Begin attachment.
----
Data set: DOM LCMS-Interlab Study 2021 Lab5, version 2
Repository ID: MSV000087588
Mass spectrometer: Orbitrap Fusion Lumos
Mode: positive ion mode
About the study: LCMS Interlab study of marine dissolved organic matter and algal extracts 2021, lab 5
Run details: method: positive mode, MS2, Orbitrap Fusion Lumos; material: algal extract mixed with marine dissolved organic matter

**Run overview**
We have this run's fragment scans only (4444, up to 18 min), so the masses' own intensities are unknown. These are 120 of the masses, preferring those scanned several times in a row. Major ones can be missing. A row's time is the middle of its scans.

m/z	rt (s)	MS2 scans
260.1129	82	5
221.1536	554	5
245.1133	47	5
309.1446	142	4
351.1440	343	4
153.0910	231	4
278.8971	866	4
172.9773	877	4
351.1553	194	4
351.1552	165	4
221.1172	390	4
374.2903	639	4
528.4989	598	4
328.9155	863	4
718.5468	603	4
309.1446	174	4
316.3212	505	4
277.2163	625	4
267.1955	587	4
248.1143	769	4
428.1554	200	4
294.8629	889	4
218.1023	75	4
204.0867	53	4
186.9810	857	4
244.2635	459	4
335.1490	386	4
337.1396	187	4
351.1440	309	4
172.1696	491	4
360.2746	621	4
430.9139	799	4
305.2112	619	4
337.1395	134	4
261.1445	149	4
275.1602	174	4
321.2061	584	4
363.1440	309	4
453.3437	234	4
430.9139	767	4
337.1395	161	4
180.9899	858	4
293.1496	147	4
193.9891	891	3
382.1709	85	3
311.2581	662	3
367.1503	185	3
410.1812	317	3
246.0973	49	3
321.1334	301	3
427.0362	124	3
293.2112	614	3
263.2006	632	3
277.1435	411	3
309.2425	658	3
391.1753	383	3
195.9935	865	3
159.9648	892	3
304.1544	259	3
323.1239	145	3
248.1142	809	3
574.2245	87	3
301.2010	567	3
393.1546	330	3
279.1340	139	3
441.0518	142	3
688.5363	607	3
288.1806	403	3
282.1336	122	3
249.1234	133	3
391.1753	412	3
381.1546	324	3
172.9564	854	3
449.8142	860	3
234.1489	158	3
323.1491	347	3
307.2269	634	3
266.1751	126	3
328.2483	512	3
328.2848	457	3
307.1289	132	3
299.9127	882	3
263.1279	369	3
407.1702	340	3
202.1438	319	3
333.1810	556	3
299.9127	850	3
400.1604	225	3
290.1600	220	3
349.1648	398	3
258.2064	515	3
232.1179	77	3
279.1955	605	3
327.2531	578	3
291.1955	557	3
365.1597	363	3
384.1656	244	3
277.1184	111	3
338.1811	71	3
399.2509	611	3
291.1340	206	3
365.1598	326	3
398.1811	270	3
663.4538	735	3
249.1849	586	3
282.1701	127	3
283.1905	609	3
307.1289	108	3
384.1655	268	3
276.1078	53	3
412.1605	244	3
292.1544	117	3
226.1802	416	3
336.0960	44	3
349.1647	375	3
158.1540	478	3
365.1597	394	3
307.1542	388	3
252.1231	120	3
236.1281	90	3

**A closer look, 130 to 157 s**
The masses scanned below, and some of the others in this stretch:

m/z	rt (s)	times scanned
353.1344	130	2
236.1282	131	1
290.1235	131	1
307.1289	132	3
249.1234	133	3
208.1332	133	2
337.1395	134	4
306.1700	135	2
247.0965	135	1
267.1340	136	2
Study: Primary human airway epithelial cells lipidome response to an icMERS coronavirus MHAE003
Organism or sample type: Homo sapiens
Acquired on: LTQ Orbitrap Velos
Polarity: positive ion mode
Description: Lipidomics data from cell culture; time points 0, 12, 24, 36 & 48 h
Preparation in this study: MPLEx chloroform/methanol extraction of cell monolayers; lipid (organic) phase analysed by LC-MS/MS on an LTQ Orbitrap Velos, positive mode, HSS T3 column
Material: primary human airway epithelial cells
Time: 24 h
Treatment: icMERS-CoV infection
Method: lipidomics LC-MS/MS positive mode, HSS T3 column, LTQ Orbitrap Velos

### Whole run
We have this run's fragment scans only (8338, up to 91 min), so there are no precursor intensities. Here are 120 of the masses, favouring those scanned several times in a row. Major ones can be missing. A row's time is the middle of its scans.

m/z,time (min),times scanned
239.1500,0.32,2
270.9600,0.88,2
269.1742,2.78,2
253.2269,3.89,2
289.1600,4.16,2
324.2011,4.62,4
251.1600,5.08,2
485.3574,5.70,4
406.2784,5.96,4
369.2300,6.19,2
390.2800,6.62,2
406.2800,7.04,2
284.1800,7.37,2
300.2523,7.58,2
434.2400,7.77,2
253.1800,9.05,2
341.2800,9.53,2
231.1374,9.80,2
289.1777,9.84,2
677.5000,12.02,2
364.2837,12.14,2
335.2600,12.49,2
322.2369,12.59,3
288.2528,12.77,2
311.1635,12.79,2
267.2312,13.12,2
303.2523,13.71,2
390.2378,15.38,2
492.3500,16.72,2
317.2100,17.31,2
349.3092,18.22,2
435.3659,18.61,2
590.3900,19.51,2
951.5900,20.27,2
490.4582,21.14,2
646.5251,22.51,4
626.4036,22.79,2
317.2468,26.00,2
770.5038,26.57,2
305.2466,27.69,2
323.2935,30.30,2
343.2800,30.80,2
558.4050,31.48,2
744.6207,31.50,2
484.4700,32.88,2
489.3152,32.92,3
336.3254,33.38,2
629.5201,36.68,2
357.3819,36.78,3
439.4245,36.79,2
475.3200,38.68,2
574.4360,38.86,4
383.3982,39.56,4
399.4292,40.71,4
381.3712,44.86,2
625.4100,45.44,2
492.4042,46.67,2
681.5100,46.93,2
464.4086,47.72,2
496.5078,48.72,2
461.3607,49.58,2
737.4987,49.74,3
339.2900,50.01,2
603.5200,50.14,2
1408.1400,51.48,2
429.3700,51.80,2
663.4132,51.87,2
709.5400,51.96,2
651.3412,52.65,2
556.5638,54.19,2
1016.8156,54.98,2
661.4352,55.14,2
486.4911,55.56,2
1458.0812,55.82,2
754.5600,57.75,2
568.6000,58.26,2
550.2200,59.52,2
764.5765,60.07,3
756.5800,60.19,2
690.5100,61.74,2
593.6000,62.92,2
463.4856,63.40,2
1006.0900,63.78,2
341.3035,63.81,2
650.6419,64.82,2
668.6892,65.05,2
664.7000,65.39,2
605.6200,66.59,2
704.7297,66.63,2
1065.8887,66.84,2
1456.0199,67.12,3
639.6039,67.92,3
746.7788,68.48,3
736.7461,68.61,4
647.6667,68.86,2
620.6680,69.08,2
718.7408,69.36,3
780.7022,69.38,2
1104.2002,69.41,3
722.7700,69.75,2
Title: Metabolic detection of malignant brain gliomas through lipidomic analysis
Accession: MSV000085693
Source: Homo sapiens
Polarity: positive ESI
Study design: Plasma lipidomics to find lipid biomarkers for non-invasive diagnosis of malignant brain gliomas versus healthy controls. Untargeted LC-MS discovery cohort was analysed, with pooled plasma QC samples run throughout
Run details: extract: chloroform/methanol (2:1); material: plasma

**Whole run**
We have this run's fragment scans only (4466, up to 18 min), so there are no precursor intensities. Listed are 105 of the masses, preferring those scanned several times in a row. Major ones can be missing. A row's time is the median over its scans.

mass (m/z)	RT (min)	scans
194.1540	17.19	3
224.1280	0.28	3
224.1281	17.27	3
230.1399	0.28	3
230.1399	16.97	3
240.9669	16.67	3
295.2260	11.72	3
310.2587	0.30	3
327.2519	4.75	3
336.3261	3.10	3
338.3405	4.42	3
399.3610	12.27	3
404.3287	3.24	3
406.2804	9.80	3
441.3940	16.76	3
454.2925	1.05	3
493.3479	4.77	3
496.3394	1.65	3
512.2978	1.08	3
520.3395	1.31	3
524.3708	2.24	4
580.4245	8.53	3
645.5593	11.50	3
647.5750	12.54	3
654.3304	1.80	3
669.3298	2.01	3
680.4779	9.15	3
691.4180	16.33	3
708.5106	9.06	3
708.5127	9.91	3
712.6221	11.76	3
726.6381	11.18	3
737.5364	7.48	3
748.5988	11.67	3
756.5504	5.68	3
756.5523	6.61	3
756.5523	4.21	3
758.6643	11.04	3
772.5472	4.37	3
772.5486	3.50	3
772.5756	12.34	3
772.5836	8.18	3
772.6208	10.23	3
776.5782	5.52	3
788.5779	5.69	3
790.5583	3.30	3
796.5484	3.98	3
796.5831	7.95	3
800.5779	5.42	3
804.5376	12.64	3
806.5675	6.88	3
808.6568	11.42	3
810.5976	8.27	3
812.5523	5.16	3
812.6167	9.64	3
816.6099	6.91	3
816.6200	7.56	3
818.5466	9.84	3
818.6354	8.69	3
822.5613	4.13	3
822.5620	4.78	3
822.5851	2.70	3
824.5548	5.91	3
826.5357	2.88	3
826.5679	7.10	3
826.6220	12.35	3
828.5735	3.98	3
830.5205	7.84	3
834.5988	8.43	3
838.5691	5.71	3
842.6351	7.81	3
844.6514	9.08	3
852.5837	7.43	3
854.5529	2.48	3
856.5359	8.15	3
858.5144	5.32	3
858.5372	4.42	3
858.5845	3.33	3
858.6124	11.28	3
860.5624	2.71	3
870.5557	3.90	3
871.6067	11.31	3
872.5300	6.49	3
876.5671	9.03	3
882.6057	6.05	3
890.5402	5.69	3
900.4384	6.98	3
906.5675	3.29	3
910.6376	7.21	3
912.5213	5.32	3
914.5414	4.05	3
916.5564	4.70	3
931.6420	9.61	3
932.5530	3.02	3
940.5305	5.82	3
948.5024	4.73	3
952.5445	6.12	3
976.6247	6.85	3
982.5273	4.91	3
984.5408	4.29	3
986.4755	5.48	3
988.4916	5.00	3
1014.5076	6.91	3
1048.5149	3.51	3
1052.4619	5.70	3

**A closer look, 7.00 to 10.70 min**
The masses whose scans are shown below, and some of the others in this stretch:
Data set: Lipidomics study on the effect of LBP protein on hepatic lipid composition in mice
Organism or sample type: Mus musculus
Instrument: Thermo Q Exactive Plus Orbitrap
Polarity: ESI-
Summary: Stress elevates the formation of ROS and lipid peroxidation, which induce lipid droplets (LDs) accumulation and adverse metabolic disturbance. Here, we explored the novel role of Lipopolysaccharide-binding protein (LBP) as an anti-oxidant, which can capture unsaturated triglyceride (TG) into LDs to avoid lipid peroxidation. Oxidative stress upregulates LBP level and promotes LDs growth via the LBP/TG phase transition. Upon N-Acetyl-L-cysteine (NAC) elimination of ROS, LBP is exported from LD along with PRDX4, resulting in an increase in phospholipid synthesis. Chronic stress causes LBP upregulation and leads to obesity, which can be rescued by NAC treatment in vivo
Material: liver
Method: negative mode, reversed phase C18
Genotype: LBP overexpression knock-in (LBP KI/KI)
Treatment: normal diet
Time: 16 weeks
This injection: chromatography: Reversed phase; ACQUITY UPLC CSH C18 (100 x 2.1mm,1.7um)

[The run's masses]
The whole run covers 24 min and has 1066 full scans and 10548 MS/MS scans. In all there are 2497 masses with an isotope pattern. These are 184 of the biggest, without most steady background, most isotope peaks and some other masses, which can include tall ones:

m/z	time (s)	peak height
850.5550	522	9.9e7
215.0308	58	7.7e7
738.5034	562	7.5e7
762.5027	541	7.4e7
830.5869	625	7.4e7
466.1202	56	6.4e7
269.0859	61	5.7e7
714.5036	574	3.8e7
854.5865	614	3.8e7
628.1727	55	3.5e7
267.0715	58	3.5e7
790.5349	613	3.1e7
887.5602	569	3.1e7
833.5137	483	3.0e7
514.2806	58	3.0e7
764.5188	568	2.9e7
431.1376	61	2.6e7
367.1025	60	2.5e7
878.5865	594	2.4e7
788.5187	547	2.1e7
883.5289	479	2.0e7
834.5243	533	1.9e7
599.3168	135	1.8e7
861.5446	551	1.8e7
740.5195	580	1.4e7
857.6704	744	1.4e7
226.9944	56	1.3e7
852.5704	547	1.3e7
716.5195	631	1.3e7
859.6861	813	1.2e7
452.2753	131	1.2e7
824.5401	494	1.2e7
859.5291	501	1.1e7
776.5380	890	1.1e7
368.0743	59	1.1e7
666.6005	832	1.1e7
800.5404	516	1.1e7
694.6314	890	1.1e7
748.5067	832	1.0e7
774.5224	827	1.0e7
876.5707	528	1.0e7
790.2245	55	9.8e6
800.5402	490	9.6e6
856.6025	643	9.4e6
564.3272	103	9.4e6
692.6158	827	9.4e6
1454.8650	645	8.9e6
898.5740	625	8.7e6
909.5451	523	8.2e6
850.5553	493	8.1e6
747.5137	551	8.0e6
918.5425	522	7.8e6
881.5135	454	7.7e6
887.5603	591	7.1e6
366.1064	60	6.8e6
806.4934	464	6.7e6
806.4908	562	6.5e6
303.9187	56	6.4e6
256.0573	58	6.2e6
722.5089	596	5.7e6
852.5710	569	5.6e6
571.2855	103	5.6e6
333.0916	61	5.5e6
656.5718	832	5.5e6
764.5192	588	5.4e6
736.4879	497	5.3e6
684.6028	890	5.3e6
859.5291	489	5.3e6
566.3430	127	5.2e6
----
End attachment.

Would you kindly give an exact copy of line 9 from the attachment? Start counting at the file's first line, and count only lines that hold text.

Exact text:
m/z	rt (s)	MS2 scans